North Carolina could soon join its neighbor Tennessee by placing an 18-month moratorium on wind farm construction. Lawmakers in the Tar Heel State recently passed its moratorium to avoid higher energy costs interference to military operations.[i] If signed by the governor before the July 30 deadline, the measure would be the longest statewide stoppage on wind energy development in the nation. Tennessee passed its year-long moratorium on new wind turbines in May.
In 2015, the North Carolina legislature began to consider freezing the states’s green energy mandate on the belief that it hurts job growth and causing energy prices to spike. The moratorium will keep the state’s green energy goal at 6 percent of electricity sales—less than half the original goal of 12.5 percent by 2021.
When North Carolina passed its renewable mandate in 2008, 28 other states had similar policies forcing more renewable energy onto the grid. But now renewable energy mandates are being scaled back. Some states—including Kansas, Ohio, West Virginia, Texas, Michigan, New Mexico and Colorado—have repealed their renewable energy mandates entirely.
According to the John Locke Foundation, since 2008 electricity rates in North Carolina increased 2.5 times faster than the national average because of its renewable energy mandate.[ii] By 2014, the cost to ratepayers due to the state’s renewable mandate totaled $276 million.[iii] A 2009 study predicted that in 2021 the mandate would cost the state:[iv]
▪ Loss of 3,592 jobs
▪ Loss of $56.8 million in real disposable income
▪ Loss of $43.2 million in investment
▪ Loss of $140.4 million in real state gross domestic product
▪ Loss of $43.5 million in state and local government revenues
(Figures are in 2009 dollars.)
If the moratorium is signed by the governor, two wind farms may be in jeopardy. One of the wind farms, the Timbermill Wind project, would erect 48 wind turbines rising up to 599 feet on private land. The other project, the Little Alligator wind farm, would erect 29 wind turbines on land owned by timber producer Weyerhaeuser. Little Alligator’s blade tips would reach as high as 660 feet. The developer, British energy firm Renewable Energy Systems, is reconsidering its commitment to the $200 million project.[v]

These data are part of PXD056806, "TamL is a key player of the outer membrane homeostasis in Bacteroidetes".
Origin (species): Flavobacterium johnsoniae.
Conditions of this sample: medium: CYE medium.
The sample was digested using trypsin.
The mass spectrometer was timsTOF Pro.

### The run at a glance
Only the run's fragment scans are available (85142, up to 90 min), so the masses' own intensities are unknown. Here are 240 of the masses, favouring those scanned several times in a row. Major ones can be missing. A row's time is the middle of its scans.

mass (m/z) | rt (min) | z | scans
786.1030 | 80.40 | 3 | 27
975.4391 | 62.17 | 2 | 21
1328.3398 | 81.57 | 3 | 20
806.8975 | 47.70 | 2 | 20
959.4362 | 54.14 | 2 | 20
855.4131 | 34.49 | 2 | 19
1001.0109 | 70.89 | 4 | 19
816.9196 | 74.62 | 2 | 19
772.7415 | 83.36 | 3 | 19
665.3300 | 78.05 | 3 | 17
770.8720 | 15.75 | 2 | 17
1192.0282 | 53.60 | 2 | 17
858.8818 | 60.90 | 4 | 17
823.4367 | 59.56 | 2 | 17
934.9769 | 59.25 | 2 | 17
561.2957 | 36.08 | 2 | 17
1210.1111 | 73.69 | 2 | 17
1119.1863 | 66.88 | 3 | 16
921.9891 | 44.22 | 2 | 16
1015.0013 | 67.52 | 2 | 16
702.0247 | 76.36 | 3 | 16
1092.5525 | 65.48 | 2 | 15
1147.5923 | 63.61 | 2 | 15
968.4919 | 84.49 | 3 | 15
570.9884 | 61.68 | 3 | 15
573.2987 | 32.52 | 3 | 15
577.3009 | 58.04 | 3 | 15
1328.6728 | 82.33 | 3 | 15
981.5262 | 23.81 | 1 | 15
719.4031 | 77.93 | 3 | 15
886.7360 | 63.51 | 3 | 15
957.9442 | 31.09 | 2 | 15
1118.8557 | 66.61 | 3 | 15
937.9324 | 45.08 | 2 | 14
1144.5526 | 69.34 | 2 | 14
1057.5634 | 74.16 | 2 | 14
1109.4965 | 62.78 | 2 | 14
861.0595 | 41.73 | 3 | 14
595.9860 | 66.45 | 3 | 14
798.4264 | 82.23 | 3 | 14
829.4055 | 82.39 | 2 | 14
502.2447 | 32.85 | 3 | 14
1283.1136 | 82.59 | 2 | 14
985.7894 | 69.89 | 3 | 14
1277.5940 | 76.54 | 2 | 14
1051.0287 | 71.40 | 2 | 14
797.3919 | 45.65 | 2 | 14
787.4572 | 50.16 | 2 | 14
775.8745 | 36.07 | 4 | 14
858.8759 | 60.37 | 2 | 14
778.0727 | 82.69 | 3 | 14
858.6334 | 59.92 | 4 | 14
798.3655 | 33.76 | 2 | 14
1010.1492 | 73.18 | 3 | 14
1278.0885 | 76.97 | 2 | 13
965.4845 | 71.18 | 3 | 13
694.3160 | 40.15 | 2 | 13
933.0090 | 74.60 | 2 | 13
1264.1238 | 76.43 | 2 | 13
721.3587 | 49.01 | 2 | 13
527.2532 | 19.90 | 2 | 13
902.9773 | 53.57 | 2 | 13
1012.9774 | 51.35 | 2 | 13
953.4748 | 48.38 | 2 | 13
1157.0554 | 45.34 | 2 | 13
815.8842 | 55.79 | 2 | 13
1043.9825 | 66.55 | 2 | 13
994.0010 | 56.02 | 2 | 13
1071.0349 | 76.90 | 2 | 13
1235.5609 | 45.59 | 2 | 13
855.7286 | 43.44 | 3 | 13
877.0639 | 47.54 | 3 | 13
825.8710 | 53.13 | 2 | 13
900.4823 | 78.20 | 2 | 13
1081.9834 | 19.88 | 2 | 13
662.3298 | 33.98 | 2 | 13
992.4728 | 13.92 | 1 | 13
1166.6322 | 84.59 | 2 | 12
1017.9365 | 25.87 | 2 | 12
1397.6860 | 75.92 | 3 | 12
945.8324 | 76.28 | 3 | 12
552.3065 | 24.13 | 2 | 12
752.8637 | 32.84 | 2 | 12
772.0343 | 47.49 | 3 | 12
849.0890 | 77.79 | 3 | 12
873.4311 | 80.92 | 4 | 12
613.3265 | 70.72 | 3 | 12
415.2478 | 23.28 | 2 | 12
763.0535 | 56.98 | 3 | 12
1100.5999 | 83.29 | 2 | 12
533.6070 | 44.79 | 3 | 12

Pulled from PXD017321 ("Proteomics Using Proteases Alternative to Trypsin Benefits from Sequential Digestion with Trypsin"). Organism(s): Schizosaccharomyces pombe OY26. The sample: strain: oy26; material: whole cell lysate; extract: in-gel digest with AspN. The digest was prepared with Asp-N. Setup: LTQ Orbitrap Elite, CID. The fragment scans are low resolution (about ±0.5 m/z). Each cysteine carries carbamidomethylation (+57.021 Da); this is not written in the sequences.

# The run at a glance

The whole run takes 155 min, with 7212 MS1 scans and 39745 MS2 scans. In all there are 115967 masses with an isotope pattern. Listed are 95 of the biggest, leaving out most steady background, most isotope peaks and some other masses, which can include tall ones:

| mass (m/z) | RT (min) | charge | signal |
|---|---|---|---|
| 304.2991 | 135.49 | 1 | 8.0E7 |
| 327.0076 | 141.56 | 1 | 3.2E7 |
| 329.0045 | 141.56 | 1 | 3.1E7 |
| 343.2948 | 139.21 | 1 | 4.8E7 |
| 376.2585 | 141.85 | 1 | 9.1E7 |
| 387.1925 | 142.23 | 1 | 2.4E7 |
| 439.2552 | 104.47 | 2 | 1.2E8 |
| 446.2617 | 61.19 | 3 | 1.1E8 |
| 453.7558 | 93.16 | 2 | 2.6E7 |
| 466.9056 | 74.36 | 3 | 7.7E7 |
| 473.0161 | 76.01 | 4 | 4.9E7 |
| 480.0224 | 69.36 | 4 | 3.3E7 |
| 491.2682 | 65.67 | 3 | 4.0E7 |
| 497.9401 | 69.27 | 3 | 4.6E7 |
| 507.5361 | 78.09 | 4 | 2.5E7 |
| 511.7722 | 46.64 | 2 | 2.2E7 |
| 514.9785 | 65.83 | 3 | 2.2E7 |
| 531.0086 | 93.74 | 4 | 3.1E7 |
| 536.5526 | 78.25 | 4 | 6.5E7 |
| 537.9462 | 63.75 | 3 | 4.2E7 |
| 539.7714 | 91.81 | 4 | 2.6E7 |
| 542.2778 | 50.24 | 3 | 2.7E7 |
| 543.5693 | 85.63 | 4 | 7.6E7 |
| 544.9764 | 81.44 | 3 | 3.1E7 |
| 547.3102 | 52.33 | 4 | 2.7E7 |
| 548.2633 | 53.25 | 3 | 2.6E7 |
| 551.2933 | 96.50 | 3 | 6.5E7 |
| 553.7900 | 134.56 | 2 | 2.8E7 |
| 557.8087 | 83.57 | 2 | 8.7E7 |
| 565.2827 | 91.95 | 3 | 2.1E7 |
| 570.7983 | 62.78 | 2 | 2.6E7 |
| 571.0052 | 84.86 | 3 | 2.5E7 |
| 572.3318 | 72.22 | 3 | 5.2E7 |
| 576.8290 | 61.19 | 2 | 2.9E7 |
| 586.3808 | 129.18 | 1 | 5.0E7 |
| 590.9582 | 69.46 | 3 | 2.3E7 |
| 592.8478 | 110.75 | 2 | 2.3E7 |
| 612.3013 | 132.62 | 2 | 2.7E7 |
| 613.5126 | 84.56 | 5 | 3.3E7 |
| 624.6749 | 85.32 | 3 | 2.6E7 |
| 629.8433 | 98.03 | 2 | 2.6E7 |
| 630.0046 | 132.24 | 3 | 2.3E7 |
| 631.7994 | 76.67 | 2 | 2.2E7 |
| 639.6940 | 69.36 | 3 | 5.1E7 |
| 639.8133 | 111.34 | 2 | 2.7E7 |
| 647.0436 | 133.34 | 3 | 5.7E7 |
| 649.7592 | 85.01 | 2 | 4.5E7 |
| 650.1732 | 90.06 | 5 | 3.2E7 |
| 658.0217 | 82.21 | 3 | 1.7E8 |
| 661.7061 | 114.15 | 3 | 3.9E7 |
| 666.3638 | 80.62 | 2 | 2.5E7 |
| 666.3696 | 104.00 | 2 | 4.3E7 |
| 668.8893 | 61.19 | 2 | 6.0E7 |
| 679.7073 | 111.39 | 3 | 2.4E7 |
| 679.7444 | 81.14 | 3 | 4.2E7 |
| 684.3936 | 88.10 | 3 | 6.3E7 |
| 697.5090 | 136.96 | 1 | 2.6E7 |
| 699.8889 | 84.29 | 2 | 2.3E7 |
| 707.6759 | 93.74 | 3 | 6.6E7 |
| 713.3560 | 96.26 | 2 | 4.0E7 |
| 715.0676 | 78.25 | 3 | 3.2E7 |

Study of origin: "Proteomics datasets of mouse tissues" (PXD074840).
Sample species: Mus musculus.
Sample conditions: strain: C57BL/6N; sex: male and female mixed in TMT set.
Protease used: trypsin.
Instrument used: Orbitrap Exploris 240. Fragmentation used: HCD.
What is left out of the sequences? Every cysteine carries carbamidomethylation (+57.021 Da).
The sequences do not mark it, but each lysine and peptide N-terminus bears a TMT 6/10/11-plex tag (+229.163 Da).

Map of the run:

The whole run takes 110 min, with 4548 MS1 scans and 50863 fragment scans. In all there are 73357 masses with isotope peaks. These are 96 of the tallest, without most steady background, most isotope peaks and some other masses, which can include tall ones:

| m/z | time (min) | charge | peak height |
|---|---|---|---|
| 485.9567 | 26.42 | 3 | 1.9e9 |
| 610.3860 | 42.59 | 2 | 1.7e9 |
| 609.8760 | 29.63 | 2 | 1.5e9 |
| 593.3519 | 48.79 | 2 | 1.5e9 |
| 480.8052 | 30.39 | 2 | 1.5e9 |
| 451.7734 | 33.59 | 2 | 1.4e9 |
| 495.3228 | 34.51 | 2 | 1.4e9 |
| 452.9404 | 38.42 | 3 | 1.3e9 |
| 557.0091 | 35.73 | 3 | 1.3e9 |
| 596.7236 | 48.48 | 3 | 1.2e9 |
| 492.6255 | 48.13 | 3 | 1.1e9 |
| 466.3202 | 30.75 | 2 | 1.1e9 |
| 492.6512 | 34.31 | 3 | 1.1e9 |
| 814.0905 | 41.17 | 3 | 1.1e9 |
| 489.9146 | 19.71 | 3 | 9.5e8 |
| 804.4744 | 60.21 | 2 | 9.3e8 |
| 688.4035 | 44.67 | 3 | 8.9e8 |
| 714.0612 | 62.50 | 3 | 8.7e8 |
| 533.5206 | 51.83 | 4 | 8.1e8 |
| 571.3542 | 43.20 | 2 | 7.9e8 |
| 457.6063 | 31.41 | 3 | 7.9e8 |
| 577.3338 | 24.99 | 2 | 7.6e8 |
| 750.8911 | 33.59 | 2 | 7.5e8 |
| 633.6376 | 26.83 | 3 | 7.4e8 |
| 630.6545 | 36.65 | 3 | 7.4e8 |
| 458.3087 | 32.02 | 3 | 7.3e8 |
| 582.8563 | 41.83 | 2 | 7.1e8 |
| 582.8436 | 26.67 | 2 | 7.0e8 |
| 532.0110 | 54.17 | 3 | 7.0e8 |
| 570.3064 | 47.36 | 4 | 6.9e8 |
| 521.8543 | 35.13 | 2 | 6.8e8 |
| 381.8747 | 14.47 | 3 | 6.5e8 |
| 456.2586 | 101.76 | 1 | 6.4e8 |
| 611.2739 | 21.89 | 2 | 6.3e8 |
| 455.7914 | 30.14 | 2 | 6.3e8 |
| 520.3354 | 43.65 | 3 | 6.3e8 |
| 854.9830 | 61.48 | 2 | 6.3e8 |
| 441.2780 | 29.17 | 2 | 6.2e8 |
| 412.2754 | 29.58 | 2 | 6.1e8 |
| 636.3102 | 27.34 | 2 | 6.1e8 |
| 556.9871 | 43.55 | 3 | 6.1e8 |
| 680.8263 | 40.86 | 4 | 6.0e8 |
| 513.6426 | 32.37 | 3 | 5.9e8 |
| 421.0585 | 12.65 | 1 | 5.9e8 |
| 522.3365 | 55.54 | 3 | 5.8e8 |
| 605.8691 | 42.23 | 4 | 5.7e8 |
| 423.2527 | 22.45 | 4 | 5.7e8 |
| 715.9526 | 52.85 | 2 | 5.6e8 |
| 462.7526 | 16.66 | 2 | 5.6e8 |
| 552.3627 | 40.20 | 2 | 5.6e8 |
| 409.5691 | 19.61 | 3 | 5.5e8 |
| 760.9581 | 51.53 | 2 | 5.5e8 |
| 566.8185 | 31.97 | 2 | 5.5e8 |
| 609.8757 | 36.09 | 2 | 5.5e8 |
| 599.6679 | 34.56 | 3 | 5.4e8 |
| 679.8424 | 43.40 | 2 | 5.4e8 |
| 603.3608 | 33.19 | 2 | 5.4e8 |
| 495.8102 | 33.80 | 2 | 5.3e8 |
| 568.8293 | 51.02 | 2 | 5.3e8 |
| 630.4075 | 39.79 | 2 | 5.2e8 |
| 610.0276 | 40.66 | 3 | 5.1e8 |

The turbines used in the Timbermill and Little Alligator projects would be among the tallest in the United States. By comparison, the Amazon Wind Farm, which reaches a height of 492 feet, underwent a military review and was scaled back from 150 turbines to 104 turbines after the Department of Defense expressed concerns.
Tennessee’s legislation prohibits the construction of any wind farm until July 1, 2018, in counties that do not have regulations related to wind farms in place by July 1, 2017. The law also creates a special joint legislative study committee to evaluate and make recommendations on the siting of future wind farms based on how the industry is regulated in other states.[vi] The moratorium does not prohibit wind farm developers from doing preliminary work on projects.
The legislation, however, resulted in the suspension of a 23-turbine wind farm that would have cost over $100 million. The wind farm was to have been built on 2.8 square miles of the Cumberland Plateau behind a limestone quarry, but its turbines would have been visible from Interstate 40. Some area residents strongly opposed the wind farm due to aesthetic concerns and environmental impacts associated with the construction and operation of the turbines near local farm fields.[vii]
New wind farms do cost more than existing technologies[viii] and customers in certain states are finding that out when their electricity rates increase. The cost of renewable energy and issues with aesthetics are causing state legislators to question whether their renewable energy mandates should continue and/or if a moratorium should be used to study the issues.
[i] Daily Caller, North Carolina Lawmakers Pass Two Year Ban On Wind Turbines, June 30, 2017, http://dailycaller.com/2017/06/30/north-carolina-lawmakers-pass-two-year-ban-on-wind-turbines/
[ii] The News&Observer, Counting the costs of North Carolina’s renewable energy mandate, June 16, 2015, http://www.newsobserver.com/opinion/op-ed/article24658246.html
[iii] Strata, Renewable Portfolio Standards: North Carolina, February 2015, http://www.strata.org/wp-content/uploads/2015/03/FINAL-RPS-North-Carolina.pdf
[iv] Beacon Hill Institute, The Economic Impact of North Carolina’s Renewable Energy and Energy Efficiency Portfolio Standard, August 2009, https://www.scribd.com/document/23880187/The-Economic-Impact-of-North-Carolina-s-Renewable-Energy-and-Energy-Efficiency-Portfolio-Standard
[v] News&Observer, Two proposed wind farms threatening to pull out of NC if moratorium becomes law, July 5, 2017, http://www.newsobserver.com/news/business/article159811154.html
[vi] The Chattanoogan, Alexander Says Tennessee Has Opportunity To Decide Whether Wind Turbines Are Acceptable, May 12, 2017, http://www.chattanoogan.com/2017/5/12/347943/Alexander-Says-Tennessee-Has.aspx
[vii] Climate Wire, Wind farm suspended after Tenn. passes moratorium, June 15, 2017, https://www.eenews.net/climatewire/2017/06/15/stories/1060056079
[viii] Institute for Energy Research, The Levelized Cost of Electricity from Existing Generation Resources, July 2016, http://instituteforenergyresearch.org/wp-content/uploads/2016/07/IER_LCOE_2016-2.pdf